- Published: Sunday, 18 November 2007 00:00
- Written by Lt. Col. Dale Kuehl
Ghaith Abdul-Ahad’s recent article on Abu Abed of Ameriyah does not paint an accurate picture of him nor of Ameriyah. Mr. Abdul-Ahad spent several days as a guest of Abu Abed in his home, but failed to see the totality of the security framework established within Ameriyah. While the events he describes occurred, I believe he embellished on the facts and selectively ignored the contribution of the Iraqi Army and of my Soldiers of the 1st Battalion, 5th Cavalry Regiment. His characterizations of Abu Abed as a “Sunni warlord” and the Forsan al-Rafidain as the “only authority inside” Ameriyah are completely off base.
The statement of a senior Sunni sheikh in Beirut, that this was just a way to prevent the army and police from entering the area, is absurd and reflects ignorance on the part of this Sheikh on the objectives of Abu Abed and other leaders within the Ameriyah community and the current situation there.
Abu Abed has demonstrated to me time and again that he is non-sectarian.
Some of his closest advisors and much of his Personal Security Detachment are Shia. He has been instrumental in encouraging approximately seventy Shia families to return to Ameriyah. His men regularly check on these families to ensure their safety.
Abdul-Ahad’s assertion that the Forsan are the only authority within Ameriyah is completely false. On the contrary they are part of a security network that also includes the 2nd Battalion, 1st Brigade, 6th Iraqi Army Division and the 1st Battalion, 5th Cavalry Regiment.
The Iraqi Army commander and I have established control measures to provide oversight over the Forsan’s activities. We developed a memorandum of agreement signed by myself, the Iraqi Army commander and Abu Abed that lays out how they will conduct operations to include provisions for detainees and authorized weapons. We have established a system to conduct investigations for any violations of the law. We investigate complaints, and at times I have disciplined members of the Forsan to include detaining one member for criminal activity. Abu Abed published a code of conduct for his men and on occasion has fired those that would not adhere to the published standards.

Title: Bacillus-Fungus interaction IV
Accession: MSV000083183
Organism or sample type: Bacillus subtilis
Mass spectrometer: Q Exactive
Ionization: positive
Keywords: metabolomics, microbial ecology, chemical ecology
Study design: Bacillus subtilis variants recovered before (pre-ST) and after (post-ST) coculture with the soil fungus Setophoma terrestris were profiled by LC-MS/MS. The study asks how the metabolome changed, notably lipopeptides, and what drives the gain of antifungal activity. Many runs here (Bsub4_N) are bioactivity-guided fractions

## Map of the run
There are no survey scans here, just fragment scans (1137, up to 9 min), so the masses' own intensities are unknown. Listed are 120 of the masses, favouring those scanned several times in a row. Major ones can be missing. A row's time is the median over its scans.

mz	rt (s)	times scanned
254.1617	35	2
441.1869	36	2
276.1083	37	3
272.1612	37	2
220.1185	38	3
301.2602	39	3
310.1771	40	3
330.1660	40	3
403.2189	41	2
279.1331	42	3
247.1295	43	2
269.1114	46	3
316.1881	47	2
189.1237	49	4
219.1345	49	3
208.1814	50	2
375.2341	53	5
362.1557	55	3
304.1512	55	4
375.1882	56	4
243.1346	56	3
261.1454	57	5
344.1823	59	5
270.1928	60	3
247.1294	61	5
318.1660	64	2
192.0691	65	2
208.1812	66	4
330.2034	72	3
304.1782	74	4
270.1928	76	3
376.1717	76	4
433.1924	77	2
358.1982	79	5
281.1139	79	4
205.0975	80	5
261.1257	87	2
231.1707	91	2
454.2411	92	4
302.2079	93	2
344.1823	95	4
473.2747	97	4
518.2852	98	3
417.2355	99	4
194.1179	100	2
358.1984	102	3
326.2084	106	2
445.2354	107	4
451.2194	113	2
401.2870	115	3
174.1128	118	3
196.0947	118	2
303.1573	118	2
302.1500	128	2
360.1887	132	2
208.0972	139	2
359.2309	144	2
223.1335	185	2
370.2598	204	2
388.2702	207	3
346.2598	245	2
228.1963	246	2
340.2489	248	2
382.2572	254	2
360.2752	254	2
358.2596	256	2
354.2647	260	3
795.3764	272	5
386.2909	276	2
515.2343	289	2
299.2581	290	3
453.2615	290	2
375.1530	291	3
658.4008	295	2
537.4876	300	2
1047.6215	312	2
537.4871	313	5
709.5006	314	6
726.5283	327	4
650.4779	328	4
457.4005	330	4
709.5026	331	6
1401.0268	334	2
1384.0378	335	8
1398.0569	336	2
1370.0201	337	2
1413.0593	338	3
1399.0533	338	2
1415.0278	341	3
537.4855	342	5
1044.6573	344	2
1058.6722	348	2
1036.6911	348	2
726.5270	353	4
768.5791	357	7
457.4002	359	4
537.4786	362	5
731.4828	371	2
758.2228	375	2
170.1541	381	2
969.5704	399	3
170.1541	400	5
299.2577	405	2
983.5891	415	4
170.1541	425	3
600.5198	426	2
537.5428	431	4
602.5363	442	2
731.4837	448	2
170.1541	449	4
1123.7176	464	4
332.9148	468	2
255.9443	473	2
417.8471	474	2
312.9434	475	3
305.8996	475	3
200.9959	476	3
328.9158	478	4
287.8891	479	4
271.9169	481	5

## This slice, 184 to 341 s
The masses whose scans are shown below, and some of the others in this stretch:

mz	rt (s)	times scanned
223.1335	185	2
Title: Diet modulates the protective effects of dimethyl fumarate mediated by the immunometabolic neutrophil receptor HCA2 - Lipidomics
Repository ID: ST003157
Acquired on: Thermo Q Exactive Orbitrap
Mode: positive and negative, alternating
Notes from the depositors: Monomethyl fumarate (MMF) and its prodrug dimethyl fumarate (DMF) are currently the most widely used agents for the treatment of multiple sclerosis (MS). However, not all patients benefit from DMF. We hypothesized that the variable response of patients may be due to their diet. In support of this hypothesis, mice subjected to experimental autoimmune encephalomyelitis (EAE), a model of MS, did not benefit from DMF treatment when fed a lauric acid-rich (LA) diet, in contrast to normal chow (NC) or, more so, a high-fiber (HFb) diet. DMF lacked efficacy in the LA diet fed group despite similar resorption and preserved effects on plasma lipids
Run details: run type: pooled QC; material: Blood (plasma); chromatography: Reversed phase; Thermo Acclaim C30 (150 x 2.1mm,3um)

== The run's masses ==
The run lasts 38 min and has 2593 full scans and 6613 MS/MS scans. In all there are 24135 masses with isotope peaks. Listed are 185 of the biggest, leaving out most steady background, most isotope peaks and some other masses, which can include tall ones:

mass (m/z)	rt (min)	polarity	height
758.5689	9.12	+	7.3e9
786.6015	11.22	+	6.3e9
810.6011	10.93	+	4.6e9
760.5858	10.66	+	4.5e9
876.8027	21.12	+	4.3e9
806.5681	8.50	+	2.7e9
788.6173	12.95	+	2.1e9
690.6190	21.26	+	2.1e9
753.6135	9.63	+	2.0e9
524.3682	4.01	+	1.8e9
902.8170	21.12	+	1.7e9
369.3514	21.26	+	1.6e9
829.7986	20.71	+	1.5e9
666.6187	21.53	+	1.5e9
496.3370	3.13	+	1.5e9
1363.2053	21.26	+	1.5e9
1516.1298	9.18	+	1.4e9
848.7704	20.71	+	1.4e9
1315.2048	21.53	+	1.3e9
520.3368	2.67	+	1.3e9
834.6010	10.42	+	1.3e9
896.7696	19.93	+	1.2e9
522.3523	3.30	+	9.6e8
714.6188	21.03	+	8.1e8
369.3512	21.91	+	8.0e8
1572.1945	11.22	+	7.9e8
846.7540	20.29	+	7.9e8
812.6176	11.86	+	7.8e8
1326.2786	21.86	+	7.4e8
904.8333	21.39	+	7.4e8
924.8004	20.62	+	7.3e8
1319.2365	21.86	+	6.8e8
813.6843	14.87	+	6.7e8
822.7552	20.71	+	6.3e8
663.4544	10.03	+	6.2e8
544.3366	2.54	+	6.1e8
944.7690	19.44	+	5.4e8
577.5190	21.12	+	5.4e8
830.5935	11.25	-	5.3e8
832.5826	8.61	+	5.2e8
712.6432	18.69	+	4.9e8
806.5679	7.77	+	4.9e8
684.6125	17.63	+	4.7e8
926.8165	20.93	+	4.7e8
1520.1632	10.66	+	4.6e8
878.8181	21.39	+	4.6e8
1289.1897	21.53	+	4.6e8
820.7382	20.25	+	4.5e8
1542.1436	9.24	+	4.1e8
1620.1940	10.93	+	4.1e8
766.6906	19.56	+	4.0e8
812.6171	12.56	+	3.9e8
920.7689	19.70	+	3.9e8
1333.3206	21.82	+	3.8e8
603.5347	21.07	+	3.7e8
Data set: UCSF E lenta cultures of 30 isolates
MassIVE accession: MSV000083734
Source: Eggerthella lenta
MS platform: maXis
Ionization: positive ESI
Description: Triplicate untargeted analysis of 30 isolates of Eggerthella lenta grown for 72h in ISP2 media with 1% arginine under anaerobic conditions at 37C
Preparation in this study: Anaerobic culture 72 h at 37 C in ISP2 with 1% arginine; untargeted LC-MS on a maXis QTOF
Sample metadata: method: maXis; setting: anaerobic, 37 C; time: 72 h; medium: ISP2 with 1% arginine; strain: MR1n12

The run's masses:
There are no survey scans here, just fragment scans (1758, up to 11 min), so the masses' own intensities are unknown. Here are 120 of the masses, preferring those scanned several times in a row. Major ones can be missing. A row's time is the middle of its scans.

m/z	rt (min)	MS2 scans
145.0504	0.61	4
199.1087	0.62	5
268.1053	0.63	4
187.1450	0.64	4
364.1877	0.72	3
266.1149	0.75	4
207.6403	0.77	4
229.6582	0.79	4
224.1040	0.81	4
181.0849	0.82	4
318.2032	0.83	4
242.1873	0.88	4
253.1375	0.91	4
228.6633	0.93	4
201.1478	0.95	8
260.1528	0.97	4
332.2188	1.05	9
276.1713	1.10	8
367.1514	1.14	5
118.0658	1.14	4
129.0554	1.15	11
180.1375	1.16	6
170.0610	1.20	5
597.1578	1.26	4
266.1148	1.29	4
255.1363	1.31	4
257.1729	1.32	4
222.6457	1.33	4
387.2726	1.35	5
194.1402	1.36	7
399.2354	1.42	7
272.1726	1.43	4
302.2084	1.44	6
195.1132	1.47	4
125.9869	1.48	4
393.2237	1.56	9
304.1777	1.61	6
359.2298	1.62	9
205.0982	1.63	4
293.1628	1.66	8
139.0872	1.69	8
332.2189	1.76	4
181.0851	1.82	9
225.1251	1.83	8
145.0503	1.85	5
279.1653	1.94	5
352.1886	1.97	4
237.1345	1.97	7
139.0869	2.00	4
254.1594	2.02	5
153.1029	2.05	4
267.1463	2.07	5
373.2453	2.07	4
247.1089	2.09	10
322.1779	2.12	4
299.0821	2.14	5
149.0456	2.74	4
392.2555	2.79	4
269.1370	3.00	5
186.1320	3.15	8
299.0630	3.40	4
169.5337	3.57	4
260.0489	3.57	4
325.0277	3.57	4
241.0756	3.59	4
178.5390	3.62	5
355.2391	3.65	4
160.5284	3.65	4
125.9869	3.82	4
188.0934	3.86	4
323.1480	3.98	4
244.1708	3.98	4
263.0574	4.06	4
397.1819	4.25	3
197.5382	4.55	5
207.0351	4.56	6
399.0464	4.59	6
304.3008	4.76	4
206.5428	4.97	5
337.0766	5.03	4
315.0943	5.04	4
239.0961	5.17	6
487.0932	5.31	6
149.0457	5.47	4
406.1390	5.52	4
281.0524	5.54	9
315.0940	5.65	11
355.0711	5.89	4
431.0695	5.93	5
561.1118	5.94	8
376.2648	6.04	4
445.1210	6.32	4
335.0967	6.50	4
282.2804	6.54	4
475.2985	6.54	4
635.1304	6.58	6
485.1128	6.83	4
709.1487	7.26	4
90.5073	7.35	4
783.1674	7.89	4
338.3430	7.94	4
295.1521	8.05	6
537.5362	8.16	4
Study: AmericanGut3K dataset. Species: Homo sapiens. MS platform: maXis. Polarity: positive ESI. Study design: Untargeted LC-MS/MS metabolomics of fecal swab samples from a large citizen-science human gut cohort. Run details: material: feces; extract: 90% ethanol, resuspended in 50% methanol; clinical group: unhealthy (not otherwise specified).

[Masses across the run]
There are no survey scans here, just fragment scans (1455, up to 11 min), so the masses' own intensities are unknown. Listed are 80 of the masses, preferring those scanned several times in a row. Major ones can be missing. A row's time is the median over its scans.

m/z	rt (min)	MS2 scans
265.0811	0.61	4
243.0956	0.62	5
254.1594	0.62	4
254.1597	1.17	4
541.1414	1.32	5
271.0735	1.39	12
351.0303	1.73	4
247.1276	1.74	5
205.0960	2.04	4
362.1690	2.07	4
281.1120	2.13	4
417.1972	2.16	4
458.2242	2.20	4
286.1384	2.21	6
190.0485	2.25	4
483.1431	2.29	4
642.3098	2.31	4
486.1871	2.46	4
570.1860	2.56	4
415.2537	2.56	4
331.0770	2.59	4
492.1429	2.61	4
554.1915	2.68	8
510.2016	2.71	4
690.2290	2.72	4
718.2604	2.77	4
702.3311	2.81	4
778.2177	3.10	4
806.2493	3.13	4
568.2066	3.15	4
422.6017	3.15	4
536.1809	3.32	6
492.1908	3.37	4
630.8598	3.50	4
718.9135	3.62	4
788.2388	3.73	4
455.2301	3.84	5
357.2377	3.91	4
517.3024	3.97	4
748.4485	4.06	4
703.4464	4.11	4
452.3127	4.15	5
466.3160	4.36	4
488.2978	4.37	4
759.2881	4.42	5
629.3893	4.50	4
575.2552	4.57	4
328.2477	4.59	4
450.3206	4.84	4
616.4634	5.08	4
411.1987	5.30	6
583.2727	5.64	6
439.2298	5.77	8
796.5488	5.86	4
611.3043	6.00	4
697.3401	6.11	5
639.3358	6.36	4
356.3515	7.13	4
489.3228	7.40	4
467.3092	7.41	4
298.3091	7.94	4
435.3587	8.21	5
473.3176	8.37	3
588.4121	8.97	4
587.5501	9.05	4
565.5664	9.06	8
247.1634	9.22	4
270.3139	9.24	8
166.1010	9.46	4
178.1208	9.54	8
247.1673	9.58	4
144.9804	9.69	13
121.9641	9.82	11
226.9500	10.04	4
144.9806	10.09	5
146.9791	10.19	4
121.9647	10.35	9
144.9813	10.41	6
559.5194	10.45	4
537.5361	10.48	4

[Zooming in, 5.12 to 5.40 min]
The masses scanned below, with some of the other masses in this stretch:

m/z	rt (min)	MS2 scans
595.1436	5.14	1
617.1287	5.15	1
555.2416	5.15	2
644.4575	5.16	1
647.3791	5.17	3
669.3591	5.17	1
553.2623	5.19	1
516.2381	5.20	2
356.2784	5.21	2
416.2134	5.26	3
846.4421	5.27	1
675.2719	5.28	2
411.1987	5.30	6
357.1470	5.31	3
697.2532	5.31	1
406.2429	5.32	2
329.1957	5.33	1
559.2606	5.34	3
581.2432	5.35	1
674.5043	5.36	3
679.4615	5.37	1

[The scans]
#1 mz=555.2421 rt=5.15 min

Abdul-Ahad also fails to mention the importance of local civil oversight on Abu Abed and his men. From the start, local civil leaders have been an important part of the Concerned Local Citizen movement in Ameriyah. If it was not for the endorsement of two local imams, I probably would have never agreed to work with Abu Abed.
The results of our efforts speak for themselves. We have not had a mortar or rocket attack within Ameriyah since July. Dead bodies used to litter the streets, but we have not had a murder reported since August. The last IED attack was on August 7th. Since that time, my battalion has suffered no casualties within Ameriyah, while 2/1/6 IA has had only one wounded Soldier.
With the increased security situation we have finally been able to provide essential services to the community. For the first time since 1-5 CAV deployed to Iraq last November, the beladiyah is routinely providing trash clean up. We have fixed numerous water pipes, pulled out destroyed car hulks and are working to clean out the sewer system. Likewise the local economy is gaining steam with over one hundred stores opening up the last two months.
Over time I have come to trust Abu Abed as a brother. Our men have fought together and in some cases died while fighting a common enemy that has no regard for the innocent civilians of Ameriyah. Abu Abed invited me into his home and showed me not only hospitality, but friendship and camaraderie. He has demonstrated to me that his goal is for the safety and security of the people of Ameriyah and has resisted attempts by outsiders to take credit and control of what he has been able to accomplish. He is an inspiring leader who demonstrates personal and moral courage on a daily basis. I am proud to call him my friend.
Lt. Col. Dale Kuehl
1st Battalion, 5th Cavalry, 1st Cavalry Division